# Aggressive Cows : Detailed Solution

Problem Statement: You are given an array ‘arr’ of size ‘n’ which denotes the position of stalls.
You are also given an integer ‘k’ which denotes the number of aggressive cows.
You are given the task of assigning stalls to ‘k’ cows such that the minimum distance between any two of them is the maximum possible.
Find the maximum possible minimum distance.

Examples
```Example 1:
Input Format: N = 6, k = 4, arr[] = {0,3,4,7,10,9}
Result: 3
Explanation: The maximum possible minimum distance between any two cows will be 3 when 4 cows are placed at positions {0, 3, 7, 10}. Here the distances between cows are 3, 4, and 3 respectively. We cannot make the minimum distance greater than 3 in any ways.

Example 2:
Input Format: N = 5, k = 2, arr[] = {4,2,1,3,6}
Result: 5
Explanation: The maximum possible minimum distance between any two cows will be 5 when 2 cows are placed at positions {1, 6}.

Why do we need to sort the stalls?
To arrange the cows in a consecutive manner while ensuring a certain distance between them, the initial step is to sort the stalls based on their positions. In a sorted array, the minimum distance will always be obtained from any two consecutive cows. Arranging the cows in a consecutive manner does not necessarily mean placing them in consecutive stalls.
Assume the given stalls array is: {1,2,8,4,9} and after sorting it will be {1, 2, 4, 8, 9}. The given number of cows is 3.  We have to fit three cows in these 5 stalls. Each stall can accommodate only one. Our task is to maximize the minimum distance between two stalls. Let’s look at some arrangements:      In the first arrangement, the minimum distance between the cows is 1. Now, in the later cases, we have tried to place the cows in a manner so that the minimum distance can be increased. This is done in the second and third cases. It’s not possible to get a minimum distance of more than 3 in any arrangement, so we output 3.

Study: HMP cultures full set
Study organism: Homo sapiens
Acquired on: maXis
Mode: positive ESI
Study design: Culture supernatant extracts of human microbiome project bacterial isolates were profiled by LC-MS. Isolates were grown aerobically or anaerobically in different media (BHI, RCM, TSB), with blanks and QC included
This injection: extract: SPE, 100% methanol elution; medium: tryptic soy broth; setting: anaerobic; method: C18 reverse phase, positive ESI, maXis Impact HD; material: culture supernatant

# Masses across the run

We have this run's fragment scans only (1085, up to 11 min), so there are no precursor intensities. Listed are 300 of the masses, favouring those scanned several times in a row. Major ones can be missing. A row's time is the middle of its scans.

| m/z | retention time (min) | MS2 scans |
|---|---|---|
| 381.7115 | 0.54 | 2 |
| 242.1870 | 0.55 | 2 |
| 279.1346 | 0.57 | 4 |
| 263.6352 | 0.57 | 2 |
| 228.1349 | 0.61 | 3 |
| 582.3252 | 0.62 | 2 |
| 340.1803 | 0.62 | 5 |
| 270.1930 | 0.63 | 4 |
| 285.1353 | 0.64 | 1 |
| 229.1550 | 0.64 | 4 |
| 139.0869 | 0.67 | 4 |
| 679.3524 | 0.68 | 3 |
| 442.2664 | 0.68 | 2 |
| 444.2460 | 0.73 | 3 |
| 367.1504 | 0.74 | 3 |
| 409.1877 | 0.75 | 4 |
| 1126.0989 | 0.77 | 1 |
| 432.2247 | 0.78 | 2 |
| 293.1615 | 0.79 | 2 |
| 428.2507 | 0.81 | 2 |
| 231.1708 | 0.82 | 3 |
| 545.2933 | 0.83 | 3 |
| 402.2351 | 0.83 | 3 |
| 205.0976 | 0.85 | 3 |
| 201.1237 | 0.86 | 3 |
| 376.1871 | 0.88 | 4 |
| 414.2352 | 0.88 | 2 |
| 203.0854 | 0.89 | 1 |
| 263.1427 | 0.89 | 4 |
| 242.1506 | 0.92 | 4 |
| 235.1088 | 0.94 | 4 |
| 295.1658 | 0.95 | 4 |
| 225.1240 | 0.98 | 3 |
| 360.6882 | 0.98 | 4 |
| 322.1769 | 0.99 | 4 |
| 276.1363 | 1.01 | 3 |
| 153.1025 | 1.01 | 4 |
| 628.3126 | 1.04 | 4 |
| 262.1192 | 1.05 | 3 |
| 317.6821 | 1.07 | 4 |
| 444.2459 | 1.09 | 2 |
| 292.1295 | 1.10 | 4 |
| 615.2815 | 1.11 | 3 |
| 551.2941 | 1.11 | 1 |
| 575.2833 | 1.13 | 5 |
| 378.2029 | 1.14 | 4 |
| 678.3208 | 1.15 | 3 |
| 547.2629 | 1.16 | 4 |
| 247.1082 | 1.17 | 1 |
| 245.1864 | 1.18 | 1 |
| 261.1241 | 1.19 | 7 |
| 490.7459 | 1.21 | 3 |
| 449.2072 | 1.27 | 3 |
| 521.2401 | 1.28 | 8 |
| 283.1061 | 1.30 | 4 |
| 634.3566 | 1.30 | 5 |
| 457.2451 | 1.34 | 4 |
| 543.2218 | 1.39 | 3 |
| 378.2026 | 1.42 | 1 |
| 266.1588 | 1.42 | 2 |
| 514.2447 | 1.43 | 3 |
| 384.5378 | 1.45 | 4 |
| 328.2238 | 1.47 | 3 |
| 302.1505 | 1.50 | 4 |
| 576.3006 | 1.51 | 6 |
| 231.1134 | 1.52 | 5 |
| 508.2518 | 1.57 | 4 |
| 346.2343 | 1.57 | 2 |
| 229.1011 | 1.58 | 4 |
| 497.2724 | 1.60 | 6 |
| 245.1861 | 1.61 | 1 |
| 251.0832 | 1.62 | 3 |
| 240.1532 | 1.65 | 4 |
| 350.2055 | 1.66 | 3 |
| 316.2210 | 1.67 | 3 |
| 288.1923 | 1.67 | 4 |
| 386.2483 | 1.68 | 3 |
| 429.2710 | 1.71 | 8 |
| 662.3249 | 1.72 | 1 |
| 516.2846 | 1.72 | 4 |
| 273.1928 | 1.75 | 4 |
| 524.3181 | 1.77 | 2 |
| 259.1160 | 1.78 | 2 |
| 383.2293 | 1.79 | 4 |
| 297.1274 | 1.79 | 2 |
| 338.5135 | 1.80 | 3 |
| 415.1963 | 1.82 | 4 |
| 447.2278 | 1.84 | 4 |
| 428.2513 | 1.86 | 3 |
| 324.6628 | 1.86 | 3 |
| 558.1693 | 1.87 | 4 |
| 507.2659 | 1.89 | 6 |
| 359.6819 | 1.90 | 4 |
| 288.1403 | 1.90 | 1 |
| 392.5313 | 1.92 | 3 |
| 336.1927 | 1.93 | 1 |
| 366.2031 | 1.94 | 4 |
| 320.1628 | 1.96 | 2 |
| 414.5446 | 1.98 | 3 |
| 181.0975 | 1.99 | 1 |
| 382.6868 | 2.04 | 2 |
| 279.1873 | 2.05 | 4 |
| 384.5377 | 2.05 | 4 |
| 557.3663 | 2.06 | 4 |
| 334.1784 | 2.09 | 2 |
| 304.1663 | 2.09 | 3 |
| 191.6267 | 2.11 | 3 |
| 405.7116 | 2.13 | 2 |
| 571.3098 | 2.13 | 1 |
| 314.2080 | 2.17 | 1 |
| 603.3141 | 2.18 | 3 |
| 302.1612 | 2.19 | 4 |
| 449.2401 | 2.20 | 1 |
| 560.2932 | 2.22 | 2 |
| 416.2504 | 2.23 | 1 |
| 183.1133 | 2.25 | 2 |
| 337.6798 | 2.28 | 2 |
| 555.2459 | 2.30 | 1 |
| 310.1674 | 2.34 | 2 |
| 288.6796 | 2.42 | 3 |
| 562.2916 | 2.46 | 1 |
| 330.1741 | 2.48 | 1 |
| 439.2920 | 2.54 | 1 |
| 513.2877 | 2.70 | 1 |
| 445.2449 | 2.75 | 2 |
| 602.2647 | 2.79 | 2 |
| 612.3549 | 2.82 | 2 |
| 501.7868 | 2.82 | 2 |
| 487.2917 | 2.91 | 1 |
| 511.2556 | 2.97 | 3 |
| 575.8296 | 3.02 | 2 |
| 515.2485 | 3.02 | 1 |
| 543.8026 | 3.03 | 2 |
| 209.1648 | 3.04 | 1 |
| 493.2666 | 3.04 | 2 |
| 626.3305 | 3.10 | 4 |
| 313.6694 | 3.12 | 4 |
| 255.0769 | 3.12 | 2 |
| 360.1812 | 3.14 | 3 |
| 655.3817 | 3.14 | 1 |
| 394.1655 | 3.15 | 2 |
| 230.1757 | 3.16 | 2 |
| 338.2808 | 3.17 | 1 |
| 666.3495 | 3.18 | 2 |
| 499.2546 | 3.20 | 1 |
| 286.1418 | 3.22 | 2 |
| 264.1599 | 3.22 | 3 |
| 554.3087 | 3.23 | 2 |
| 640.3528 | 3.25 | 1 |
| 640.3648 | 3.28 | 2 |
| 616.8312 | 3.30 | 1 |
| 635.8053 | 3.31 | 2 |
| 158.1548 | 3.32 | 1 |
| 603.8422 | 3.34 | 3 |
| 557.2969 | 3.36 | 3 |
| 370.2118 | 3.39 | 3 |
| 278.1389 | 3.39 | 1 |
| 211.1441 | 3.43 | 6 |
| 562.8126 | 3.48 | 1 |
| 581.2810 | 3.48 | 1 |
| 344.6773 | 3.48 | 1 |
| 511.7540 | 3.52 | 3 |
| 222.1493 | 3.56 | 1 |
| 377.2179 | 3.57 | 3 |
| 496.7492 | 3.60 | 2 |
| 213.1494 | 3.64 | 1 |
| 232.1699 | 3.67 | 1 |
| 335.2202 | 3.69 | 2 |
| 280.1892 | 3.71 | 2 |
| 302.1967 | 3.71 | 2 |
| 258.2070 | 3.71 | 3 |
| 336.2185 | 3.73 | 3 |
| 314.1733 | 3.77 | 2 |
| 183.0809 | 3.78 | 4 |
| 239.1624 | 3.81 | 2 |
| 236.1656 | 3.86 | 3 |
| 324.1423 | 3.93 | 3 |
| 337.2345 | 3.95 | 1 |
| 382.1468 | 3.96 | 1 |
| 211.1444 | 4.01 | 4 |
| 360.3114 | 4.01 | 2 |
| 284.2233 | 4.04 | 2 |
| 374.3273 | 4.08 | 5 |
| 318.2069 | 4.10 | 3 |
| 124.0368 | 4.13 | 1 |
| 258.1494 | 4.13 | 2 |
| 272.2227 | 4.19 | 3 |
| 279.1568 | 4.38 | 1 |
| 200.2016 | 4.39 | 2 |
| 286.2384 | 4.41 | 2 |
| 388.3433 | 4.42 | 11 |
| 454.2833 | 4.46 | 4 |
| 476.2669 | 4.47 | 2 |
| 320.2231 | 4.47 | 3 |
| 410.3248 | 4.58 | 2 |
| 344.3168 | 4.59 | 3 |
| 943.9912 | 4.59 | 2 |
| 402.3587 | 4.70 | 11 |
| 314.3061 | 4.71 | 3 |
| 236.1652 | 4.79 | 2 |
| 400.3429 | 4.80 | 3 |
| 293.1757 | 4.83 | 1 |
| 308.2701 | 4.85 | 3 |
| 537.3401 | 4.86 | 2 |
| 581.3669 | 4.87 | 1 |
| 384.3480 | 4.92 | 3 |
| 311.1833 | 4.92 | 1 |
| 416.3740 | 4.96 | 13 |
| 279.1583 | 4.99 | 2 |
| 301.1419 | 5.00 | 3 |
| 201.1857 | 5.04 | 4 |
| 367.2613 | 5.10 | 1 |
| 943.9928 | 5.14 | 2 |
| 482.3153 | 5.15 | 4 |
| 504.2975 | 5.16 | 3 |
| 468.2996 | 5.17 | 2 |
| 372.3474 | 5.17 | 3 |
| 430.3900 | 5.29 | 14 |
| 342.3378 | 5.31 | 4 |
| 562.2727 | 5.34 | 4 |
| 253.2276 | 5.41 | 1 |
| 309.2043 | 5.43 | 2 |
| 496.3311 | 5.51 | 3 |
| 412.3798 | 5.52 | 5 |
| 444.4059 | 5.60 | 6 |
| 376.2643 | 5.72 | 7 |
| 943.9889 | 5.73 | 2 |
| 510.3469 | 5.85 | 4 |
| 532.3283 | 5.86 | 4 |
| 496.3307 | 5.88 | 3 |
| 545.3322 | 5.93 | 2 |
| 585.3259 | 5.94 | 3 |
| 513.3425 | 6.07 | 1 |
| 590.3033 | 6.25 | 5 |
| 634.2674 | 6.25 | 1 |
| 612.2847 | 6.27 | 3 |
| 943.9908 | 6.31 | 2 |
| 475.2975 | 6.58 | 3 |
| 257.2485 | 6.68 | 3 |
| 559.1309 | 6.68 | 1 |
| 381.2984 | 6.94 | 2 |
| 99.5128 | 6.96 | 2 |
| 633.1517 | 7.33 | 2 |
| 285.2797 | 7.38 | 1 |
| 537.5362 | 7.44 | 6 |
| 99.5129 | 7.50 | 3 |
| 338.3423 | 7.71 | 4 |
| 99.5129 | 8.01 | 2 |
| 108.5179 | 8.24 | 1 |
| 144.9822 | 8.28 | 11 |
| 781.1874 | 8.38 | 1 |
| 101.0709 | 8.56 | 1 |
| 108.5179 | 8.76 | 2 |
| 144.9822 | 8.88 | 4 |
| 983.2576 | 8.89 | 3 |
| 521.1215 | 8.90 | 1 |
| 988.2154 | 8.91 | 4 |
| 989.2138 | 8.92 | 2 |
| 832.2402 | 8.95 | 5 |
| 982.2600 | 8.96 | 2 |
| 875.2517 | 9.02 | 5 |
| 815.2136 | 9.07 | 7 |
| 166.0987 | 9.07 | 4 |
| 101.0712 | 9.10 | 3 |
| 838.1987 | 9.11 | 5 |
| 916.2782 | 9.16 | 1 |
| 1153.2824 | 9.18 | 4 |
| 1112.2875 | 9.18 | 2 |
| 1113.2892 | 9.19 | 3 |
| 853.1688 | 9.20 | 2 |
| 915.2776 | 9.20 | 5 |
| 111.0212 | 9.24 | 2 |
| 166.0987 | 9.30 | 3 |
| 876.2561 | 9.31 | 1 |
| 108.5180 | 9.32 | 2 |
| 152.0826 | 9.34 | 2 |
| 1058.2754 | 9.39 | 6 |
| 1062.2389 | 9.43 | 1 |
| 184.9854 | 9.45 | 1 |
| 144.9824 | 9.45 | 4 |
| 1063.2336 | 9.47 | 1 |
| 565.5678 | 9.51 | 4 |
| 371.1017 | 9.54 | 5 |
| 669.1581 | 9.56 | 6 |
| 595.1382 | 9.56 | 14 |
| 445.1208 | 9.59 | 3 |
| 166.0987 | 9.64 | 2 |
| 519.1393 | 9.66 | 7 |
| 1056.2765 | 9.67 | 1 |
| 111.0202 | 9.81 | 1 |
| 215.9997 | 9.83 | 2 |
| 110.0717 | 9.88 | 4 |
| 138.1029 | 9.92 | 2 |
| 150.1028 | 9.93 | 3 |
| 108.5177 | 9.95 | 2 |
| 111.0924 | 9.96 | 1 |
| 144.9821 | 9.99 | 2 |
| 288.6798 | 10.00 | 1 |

Observation:
Minimum possible distance between 2 cows: The minimum possible distance between two cows is 1 as the minimum distance between 2 consecutive stalls is 1.Maximum possible distance between 2 cows: The maximum possible distance between two cows is = max(stalls[])-min(stalls[]). This case occurs when we place 2 cows at two ends of the sorted stalls array.
From the observations, we can conclude that our answer lies in the range [1, max(stalls[])-min(stalls[])].
How to place cows with maintaining a certain distance, ‘dist’, in the sorted stalls:
To begin, we will position the first cow in the very first stall. Next, we will iterate through the array, starting from the second stall. If the distance between the current stall and the last stall where a cow was placed is greater than or equal to the value 'dist', we will proceed to place the next cow in the current stall. Thus we will try to place the cows and finally, we will check if we have placed all the cows maintaining the distance, ‘dist’.
To serve this purpose, we will write a function canWePlace() that takes the distance, ‘dist’, as a parameter and returns true if we can place all the cows maintaining a minimum distance of ‘dist’. Otherwise, it returns false.
canWePlace(stalls[], dist, k):